I have been wondering lately whether we are seeing the dawn of a new age.
Well, OK. Not the dawn of a new age but the dawn of a new age with respect to certain things.
First thing you should know is that I am a Mormon. Or, as the church prefers it, “I am a member of the Church of Jesus Christ of Latter-day Saints.” In other words, I’m a Mormon. Yes, I tithe. Yes, I wear the magic underwear. Yes, I have attended services in a temple. The whole smash.
Now, for a Mormon, I’m fairly liberal. That’s made easier because I live in Blue state. What’s more, my beliefs tend to be more than a little heterodox–made possible by growing up in an agnostic Jewish family, becoming a Lutheran in my teens, having seen the Charismatic Revival of the ’70s, having become increasingly agnostic myself (a return to my roots, yeah!) and, finally, having met my partner of 28 years (so far) when I was 26, having proposed marriage, and having learned that I would have to be a Mormon to marry her, having become a Mormon.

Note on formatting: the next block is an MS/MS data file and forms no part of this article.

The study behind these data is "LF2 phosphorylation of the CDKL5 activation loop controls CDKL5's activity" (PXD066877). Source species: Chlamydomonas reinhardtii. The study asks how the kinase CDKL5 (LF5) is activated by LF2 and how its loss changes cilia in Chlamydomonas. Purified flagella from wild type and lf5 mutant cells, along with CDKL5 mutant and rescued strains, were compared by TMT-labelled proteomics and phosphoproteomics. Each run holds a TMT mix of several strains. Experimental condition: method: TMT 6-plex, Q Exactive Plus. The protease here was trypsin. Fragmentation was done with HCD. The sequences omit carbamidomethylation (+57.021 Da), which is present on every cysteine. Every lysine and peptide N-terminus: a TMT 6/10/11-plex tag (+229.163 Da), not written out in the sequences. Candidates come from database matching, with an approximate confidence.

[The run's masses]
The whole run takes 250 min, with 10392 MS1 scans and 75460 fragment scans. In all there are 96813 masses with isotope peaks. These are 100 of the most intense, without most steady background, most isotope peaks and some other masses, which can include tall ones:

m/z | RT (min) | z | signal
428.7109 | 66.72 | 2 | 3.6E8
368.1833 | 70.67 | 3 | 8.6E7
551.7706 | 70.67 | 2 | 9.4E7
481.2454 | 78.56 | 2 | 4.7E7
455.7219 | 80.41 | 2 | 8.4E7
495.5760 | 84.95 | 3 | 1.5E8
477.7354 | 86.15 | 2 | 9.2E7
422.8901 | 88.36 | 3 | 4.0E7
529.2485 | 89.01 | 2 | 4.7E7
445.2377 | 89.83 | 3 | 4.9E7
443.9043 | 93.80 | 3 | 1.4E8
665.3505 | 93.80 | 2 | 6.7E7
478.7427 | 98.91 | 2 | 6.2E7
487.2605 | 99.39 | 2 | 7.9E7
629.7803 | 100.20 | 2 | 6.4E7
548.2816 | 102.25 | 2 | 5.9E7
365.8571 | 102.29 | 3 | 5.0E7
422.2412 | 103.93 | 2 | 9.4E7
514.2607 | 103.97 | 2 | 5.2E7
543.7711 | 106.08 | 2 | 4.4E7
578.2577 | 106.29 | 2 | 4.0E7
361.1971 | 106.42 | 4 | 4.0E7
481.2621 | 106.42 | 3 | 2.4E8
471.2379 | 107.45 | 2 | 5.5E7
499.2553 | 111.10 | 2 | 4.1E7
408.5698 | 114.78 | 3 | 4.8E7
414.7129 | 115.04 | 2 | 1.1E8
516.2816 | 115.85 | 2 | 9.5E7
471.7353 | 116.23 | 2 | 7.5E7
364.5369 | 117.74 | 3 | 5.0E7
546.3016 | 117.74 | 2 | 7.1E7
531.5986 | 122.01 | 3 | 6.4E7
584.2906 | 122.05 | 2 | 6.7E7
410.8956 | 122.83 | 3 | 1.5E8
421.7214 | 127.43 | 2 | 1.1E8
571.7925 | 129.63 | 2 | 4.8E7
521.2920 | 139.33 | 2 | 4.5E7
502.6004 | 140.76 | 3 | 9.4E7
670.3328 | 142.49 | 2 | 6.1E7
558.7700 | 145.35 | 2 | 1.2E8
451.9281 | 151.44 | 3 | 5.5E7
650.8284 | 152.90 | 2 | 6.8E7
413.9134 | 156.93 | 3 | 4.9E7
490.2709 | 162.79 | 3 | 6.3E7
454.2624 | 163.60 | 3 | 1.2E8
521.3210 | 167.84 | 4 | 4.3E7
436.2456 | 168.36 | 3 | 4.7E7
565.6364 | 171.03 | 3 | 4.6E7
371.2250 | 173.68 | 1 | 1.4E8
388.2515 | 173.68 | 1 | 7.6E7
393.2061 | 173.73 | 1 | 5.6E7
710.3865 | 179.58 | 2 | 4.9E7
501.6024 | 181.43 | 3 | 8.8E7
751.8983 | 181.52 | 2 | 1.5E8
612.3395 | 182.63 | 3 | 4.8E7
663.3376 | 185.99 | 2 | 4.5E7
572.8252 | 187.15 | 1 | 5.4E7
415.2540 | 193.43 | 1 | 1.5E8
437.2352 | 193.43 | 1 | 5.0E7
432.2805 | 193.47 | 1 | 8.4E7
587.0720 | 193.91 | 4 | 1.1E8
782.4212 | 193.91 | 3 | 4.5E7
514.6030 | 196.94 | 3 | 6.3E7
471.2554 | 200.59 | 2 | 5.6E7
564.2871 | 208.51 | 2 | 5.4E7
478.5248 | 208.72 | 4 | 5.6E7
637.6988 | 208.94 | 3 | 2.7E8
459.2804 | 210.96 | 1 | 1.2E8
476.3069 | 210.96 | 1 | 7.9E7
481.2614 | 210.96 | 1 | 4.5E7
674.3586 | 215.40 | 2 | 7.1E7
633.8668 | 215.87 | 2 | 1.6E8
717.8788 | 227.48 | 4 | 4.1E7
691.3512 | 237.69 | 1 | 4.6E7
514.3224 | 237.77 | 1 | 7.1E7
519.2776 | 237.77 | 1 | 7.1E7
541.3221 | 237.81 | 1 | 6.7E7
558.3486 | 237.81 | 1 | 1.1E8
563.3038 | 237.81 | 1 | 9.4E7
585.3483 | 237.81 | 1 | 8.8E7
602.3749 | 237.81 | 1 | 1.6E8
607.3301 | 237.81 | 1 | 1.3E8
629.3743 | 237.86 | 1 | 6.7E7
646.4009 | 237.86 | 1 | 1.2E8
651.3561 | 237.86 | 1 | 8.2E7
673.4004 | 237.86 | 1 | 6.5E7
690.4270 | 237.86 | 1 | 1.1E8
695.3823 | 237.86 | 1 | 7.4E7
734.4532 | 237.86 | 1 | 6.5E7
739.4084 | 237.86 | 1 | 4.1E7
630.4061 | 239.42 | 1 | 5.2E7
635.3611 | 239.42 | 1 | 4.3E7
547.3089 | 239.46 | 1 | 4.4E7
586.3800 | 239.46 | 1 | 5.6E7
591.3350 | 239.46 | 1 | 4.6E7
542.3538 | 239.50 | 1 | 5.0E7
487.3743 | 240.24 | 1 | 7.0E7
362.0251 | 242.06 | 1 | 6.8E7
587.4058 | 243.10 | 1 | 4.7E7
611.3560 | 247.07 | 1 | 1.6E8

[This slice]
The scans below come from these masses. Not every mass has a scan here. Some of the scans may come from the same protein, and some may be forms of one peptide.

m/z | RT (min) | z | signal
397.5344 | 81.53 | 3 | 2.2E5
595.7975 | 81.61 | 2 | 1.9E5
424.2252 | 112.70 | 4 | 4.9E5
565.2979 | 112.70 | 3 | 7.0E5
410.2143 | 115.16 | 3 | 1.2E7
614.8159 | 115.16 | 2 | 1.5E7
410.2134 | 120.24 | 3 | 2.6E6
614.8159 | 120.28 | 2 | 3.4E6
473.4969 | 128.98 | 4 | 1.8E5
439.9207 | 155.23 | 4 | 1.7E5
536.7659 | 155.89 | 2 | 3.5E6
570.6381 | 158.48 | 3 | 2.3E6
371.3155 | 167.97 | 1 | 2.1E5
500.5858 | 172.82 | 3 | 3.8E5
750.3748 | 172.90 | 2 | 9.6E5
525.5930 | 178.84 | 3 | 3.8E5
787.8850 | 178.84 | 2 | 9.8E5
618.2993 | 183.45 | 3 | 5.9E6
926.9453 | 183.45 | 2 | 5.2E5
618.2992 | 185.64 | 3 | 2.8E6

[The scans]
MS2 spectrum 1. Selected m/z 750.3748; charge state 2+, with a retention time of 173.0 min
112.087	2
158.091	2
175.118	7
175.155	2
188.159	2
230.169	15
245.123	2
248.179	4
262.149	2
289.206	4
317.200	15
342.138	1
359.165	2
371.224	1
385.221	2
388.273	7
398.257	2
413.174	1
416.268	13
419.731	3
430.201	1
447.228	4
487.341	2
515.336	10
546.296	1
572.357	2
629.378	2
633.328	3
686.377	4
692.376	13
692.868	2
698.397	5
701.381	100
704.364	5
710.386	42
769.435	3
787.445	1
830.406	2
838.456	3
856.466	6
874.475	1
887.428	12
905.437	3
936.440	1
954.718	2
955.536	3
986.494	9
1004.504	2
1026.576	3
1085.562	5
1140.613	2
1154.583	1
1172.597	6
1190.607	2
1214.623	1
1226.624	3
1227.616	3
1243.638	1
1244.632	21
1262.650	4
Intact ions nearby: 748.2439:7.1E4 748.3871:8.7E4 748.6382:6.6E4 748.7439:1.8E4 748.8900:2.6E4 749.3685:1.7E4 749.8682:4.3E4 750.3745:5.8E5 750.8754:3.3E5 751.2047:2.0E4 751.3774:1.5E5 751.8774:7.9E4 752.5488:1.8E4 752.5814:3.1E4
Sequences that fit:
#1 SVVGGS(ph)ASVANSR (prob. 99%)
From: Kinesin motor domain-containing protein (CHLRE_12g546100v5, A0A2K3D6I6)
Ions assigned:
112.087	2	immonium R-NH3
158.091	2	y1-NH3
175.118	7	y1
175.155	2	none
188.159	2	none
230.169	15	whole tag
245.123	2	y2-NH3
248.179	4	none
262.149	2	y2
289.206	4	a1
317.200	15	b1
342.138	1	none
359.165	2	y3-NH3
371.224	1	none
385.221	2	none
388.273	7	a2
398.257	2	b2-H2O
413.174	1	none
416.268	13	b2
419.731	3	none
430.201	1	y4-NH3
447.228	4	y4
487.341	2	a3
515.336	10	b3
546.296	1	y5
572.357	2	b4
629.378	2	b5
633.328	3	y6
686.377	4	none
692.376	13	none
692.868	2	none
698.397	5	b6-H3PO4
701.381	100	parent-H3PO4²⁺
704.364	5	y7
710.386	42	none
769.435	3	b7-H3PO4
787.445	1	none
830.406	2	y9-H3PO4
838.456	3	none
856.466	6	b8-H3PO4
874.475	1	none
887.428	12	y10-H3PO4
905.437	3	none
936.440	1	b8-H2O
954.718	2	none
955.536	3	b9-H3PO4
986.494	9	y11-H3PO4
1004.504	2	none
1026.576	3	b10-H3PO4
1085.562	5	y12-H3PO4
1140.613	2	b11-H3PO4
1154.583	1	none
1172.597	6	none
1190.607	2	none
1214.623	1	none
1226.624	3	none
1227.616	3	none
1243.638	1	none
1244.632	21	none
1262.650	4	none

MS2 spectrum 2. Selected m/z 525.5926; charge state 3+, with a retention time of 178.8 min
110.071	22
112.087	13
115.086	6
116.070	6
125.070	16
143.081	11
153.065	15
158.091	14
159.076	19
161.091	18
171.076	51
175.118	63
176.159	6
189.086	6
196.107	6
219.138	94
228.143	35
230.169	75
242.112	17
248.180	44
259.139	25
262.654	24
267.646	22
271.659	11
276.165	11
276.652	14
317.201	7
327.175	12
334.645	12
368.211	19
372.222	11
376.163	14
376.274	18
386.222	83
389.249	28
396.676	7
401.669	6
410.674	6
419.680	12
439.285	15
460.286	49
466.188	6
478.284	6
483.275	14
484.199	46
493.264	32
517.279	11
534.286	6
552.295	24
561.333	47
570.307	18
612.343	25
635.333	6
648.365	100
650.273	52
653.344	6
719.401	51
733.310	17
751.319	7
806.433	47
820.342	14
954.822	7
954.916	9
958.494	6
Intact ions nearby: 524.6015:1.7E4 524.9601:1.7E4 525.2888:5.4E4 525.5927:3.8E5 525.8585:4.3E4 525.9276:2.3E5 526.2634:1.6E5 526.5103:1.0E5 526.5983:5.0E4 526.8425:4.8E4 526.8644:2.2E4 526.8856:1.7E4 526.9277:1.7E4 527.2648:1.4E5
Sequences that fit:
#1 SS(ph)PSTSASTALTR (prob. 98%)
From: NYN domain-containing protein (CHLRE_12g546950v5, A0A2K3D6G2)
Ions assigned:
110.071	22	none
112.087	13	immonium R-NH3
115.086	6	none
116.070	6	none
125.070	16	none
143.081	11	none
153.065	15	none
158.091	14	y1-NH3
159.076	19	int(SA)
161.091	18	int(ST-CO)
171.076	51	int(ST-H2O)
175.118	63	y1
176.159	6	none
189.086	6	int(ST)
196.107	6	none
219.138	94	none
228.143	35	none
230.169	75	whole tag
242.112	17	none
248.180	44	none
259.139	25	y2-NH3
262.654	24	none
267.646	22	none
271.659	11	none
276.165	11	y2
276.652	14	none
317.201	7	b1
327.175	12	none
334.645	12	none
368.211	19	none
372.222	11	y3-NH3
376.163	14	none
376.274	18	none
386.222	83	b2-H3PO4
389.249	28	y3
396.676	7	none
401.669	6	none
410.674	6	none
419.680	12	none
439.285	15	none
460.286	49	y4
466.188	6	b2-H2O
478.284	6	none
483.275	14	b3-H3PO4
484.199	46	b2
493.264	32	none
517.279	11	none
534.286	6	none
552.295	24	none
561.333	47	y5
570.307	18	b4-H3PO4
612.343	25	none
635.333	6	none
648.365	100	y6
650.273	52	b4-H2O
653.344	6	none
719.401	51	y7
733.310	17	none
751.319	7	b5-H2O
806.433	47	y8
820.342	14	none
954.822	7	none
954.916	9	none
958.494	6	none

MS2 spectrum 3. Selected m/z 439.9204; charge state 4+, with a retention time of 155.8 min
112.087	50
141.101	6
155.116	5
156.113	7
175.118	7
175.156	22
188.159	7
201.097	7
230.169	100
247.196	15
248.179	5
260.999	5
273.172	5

I like to think of myself as as “faithful agnostic.” Maybe I’ll write about that more later. Maybe I won’t. Now, back on topic:
When I was young, a friend of mine loaned me a reel-to-reel tape that contained, inter alia, National Lampoon’s Radio Dinner, which featured, inter alia, the Deteriorata.
Now, to understand Deteriorata, you must first recognize this poem, Desiderata, which had become rather popular by the time I heard the former in 1976.
Where Desiderata included the following:
Take kindly the counsel of the years,gracefully surrendering the things of youth.
Deteriorata substituted this:
Gracefully surrender the things youth: birds, clean air, tuna, Taiwan.